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757: The Most Versatile Aircraft In Use? Ever?  
User currently offlineSjc>sfo From , joined Dec 1969, posts, RR:
Posted (11 years 2 weeks 1 day ago) and read 4400 times:

It seems like the 757 fills more roles than any other aircraft. It can do short haul and medium haul, transcon and transatlantic, hawaii and helsinki, cargo and charter, and just about everything in-between... all while looking pretty cool.

Is there any aircraft that can really match up to that?

17 replies: All unread, jump to last
 
User currently offlineVimanav From India, joined Jul 2003, 1516 posts, RR: 14
Reply 1, posted (11 years 2 weeks 1 day ago) and read 4363 times:

My vote would go with the DC3 anyday.

rgds//Vimanav



Sarfaroshi kii tamannaa ab hamaare dil mein hai, Dekhnaa hai zor kitnaa baazu-e-qaatil mein hai
User currently offlineCanadianNorth From Canada, joined Aug 2002, 3389 posts, RR: 9
Reply 2, posted (11 years 2 weeks 1 day ago) and read 4366 times:

Boeing 737. Simply the Best.

CanadianNorth



What could possibly go wrong?
User currently offlineATA L1011 From United States of America, joined Feb 2001, 1383 posts, RR: 6
Reply 3, posted (11 years 2 weeks 23 hours ago) and read 4300 times:

I agree the 757 does fulfill many niches in today's markets quite well unlike most other aircraft.


Treat others as you expect to be treated!
User currently offlineAlpha 1 From , joined Dec 1969, posts, RR:
Reply 4, posted (11 years 2 weeks 23 hours ago) and read 4265 times:

The 757 can be used on high-density short routes, and on Trans-Atlantic routes. Pretty versitile if you ask me.

User currently offlineBoeing757/767 From United States of America, joined Jun 1999, 2282 posts, RR: 1
Reply 5, posted (11 years 2 weeks 23 hours ago) and read 4263 times:

You are correct for the reasons stated. In addition, it is cost-effective on a per-seat basis, so it's a good fit for airlines.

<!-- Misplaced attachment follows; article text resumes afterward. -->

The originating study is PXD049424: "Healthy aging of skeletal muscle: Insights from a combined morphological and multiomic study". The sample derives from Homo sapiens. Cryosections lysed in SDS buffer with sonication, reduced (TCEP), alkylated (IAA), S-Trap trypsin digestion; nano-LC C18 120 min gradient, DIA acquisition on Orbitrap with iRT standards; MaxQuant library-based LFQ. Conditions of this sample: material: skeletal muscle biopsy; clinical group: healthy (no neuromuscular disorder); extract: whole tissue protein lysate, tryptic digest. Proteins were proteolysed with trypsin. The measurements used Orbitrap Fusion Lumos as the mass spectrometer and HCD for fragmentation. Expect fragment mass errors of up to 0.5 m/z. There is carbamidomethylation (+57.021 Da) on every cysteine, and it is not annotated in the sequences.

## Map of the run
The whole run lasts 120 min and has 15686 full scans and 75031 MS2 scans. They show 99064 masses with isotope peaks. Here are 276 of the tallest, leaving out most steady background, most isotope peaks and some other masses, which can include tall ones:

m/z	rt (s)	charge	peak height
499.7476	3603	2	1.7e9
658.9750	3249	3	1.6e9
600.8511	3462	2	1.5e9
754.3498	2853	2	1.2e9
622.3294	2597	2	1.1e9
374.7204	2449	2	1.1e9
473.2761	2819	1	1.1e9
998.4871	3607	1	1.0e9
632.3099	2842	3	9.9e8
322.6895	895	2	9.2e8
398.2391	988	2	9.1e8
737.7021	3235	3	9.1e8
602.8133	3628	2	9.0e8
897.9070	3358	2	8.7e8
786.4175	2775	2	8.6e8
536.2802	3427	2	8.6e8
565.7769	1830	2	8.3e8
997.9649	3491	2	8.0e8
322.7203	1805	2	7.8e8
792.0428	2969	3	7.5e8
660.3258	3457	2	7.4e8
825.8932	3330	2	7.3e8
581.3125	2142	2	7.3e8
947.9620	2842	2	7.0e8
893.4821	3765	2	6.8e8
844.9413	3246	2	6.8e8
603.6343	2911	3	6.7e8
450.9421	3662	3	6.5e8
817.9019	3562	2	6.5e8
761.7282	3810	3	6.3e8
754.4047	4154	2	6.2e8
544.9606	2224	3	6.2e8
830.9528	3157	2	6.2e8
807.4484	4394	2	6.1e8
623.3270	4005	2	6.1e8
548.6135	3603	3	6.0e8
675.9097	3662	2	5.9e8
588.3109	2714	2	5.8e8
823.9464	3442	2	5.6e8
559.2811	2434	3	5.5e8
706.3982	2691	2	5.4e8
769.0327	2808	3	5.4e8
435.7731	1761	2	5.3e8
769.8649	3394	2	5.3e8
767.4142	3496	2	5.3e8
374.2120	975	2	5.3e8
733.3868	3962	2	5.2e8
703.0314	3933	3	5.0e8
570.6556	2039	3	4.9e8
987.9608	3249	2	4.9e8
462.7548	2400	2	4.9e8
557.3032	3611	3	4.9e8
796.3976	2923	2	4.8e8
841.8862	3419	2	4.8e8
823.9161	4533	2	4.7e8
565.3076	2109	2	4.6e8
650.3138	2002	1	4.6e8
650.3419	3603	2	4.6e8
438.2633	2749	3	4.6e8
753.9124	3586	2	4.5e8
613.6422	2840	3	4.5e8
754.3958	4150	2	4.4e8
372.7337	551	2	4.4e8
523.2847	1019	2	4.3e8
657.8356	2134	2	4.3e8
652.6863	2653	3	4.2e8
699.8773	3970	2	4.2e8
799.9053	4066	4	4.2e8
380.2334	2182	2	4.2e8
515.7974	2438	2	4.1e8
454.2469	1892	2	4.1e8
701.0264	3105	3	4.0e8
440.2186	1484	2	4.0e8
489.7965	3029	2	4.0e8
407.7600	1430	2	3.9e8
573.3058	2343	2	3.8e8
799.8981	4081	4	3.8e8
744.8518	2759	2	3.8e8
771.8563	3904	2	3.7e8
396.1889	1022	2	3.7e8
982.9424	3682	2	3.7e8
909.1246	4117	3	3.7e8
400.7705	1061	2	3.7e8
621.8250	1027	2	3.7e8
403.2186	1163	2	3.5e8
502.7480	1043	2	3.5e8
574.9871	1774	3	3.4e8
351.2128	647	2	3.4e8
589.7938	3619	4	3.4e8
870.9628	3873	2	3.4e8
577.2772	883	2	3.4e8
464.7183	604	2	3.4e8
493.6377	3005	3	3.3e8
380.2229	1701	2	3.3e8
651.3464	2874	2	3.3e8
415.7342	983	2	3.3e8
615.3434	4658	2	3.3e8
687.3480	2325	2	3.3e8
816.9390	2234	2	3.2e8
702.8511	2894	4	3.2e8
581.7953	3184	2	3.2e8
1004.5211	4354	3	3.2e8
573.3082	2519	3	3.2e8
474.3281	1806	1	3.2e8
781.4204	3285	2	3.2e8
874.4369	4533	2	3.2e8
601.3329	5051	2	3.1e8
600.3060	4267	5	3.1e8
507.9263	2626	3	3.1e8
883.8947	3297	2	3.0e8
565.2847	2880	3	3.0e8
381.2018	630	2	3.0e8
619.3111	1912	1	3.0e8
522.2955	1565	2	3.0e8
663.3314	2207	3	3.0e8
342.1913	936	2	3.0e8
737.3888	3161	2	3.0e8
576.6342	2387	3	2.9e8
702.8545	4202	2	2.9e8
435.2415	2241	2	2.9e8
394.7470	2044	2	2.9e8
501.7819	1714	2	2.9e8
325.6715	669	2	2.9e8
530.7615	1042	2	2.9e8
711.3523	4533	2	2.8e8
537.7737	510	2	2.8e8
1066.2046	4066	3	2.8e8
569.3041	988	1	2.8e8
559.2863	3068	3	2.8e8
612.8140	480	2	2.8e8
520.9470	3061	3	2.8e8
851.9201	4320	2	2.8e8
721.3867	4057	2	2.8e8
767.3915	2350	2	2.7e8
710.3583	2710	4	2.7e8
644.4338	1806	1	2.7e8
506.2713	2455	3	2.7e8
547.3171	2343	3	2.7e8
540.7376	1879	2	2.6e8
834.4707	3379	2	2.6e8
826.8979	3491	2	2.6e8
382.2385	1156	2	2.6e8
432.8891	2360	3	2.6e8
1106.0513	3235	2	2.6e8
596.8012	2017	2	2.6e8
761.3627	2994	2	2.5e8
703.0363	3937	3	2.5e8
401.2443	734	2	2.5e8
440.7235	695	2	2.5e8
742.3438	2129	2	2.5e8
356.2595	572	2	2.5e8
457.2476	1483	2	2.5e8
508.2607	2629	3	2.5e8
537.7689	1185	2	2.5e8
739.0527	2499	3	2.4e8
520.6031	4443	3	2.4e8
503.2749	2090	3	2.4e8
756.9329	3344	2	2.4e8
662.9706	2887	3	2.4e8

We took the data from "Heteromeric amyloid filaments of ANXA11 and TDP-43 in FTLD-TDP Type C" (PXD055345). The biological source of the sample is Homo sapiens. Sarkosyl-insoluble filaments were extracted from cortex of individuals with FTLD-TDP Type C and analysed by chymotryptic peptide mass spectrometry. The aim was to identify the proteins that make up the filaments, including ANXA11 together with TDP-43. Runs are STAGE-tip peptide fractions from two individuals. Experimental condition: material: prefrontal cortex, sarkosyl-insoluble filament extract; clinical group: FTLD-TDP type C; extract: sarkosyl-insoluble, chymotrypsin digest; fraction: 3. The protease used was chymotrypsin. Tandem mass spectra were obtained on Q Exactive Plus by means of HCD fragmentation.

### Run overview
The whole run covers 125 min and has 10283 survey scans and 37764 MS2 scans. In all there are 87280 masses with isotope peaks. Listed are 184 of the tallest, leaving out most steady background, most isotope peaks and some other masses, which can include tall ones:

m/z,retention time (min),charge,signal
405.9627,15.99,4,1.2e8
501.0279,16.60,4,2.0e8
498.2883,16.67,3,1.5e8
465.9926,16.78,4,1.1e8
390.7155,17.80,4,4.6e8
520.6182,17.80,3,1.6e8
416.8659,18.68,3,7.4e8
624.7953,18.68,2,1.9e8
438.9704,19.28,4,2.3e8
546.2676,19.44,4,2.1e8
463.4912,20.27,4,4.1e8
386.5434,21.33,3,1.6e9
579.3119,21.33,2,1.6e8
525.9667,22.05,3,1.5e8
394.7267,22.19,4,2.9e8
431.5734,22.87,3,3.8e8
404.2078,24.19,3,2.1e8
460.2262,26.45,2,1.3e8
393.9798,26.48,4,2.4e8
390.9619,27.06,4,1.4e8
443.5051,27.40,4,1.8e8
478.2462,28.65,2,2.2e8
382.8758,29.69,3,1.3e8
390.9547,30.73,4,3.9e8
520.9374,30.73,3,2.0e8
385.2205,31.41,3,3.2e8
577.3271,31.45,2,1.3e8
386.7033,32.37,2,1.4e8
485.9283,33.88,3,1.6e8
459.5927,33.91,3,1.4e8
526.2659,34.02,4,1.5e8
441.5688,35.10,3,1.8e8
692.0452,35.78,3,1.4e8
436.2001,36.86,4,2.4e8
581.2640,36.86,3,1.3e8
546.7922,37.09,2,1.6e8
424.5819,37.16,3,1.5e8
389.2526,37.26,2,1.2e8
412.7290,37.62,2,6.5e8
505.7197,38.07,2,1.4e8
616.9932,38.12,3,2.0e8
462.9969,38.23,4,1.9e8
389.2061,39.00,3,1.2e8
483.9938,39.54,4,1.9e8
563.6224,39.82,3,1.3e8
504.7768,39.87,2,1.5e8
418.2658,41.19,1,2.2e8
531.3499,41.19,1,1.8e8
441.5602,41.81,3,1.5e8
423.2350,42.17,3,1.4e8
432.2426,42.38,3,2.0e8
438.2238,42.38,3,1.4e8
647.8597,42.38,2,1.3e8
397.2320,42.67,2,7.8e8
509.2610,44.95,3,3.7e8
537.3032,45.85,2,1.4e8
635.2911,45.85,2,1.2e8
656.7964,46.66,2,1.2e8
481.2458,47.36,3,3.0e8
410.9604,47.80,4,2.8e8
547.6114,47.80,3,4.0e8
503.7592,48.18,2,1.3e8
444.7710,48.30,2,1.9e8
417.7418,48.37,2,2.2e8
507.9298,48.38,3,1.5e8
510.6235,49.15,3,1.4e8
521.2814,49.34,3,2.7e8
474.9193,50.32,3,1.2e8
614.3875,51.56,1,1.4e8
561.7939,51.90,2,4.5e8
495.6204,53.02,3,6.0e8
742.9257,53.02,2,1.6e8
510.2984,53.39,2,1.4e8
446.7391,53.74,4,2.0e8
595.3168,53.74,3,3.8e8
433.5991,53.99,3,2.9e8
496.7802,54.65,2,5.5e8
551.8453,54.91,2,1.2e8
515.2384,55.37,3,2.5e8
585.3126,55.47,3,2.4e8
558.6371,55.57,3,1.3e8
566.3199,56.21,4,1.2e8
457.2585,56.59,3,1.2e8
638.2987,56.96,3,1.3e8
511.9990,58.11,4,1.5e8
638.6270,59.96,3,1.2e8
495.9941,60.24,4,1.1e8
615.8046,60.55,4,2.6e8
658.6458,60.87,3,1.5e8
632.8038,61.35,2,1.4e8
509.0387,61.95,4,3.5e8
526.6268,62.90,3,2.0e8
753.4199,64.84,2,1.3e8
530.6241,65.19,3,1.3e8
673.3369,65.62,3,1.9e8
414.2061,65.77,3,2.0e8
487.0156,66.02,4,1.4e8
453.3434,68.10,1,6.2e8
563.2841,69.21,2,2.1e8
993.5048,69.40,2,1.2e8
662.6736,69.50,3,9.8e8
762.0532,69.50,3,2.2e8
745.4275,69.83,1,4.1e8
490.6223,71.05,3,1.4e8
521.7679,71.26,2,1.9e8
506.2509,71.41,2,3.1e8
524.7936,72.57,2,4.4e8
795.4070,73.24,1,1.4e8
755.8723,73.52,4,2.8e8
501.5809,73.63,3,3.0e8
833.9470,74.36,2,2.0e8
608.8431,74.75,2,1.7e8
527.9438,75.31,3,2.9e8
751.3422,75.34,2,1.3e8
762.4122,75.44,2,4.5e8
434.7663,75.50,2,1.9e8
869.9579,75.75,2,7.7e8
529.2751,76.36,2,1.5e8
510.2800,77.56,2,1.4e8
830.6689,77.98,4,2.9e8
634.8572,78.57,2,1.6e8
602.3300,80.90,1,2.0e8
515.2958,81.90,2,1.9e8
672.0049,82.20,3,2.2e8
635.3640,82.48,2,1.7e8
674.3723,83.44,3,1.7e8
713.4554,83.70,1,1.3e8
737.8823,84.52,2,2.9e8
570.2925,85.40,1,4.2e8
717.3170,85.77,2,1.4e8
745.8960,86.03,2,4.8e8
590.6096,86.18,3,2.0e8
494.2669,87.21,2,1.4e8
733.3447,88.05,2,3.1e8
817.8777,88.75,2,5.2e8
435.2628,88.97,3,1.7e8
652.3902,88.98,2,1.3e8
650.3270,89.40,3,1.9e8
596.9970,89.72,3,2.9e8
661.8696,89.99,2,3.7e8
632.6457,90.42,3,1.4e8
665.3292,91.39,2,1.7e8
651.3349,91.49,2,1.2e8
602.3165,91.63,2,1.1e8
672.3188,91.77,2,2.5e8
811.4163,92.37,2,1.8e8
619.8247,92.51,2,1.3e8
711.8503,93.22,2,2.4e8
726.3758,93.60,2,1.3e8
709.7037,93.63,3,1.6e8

While developed as a replacement for the 727, the 757 has indeed shown its flexibility, from short hops to trans-cons and trans-Atlantic. It's also a favorite in the charter/tour area, because of this flexibility and cost.



Free-thinking, left-leaning secularist
User currently offlineJetjack74 From United States of America, joined Jul 2003, 7408 posts, RR: 50
Reply 6, posted (11 years 2 weeks 23 hours ago) and read 4183 times:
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Too bad it's not a favorite with passengers. I like the aircraft. It's a challenge to work the aisle's but I still like it.


Made from jets!
User currently offlineOverseasBHX From United Kingdom, joined Mar 2001, 123 posts, RR: 0
Reply 7, posted (11 years 2 weeks 23 hours ago) and read 4166 times:

Definitely one the masterpieces of aircraft design. I have the feeling I missed a thread about the future of the B757 a few weeks ago. Without wanting to restart it, can anyone point to the conclusions of the discussion?
Thanx


User currently offlineTango-Bravo From United States of America, joined Jun 2001, 3805 posts, RR: 29
Reply 8, posted (11 years 2 weeks 23 hours ago) and read 4115 times:

My vote also goes to the 757 as the "most versatile aircraft" ever in airline service. From short haul flights of under one hour to U.S. transcons to trans-Atlantic and West Coast-Hawaii ETOPS services, it is the "right aircraft" for more markets than any other single airliner type, present or past. There are, to be sure, aircraft types that are more suitable for specific niches, but none that fill all the roles in which 757s are utilized as effectively as the 'five-seven. Boeing's 767 and Airbus's A310/330 are close behind in the category of "most versatile aircraft ever."

User currently offlineTan flyr From United States of America, joined Aug 2000, 1906 posts, RR: 0
Reply 9, posted (11 years 2 weeks 22 hours ago) and read 4074 times:

I agree, One of the best all around jets ever. Except for Fleet commonality, I don't understand why some carriers select the 739. I'll be on 2 of them (757) later this week, one AA metal, the other ex-TWA ...hmm..get to compare the Rolls vs P & W power plants again!!!!Wowweeee!

User currently offlinePetazulu From United States of America, joined Jan 2003, 701 posts, RR: 1
Reply 10, posted (11 years 2 weeks 22 hours ago) and read 4050 times: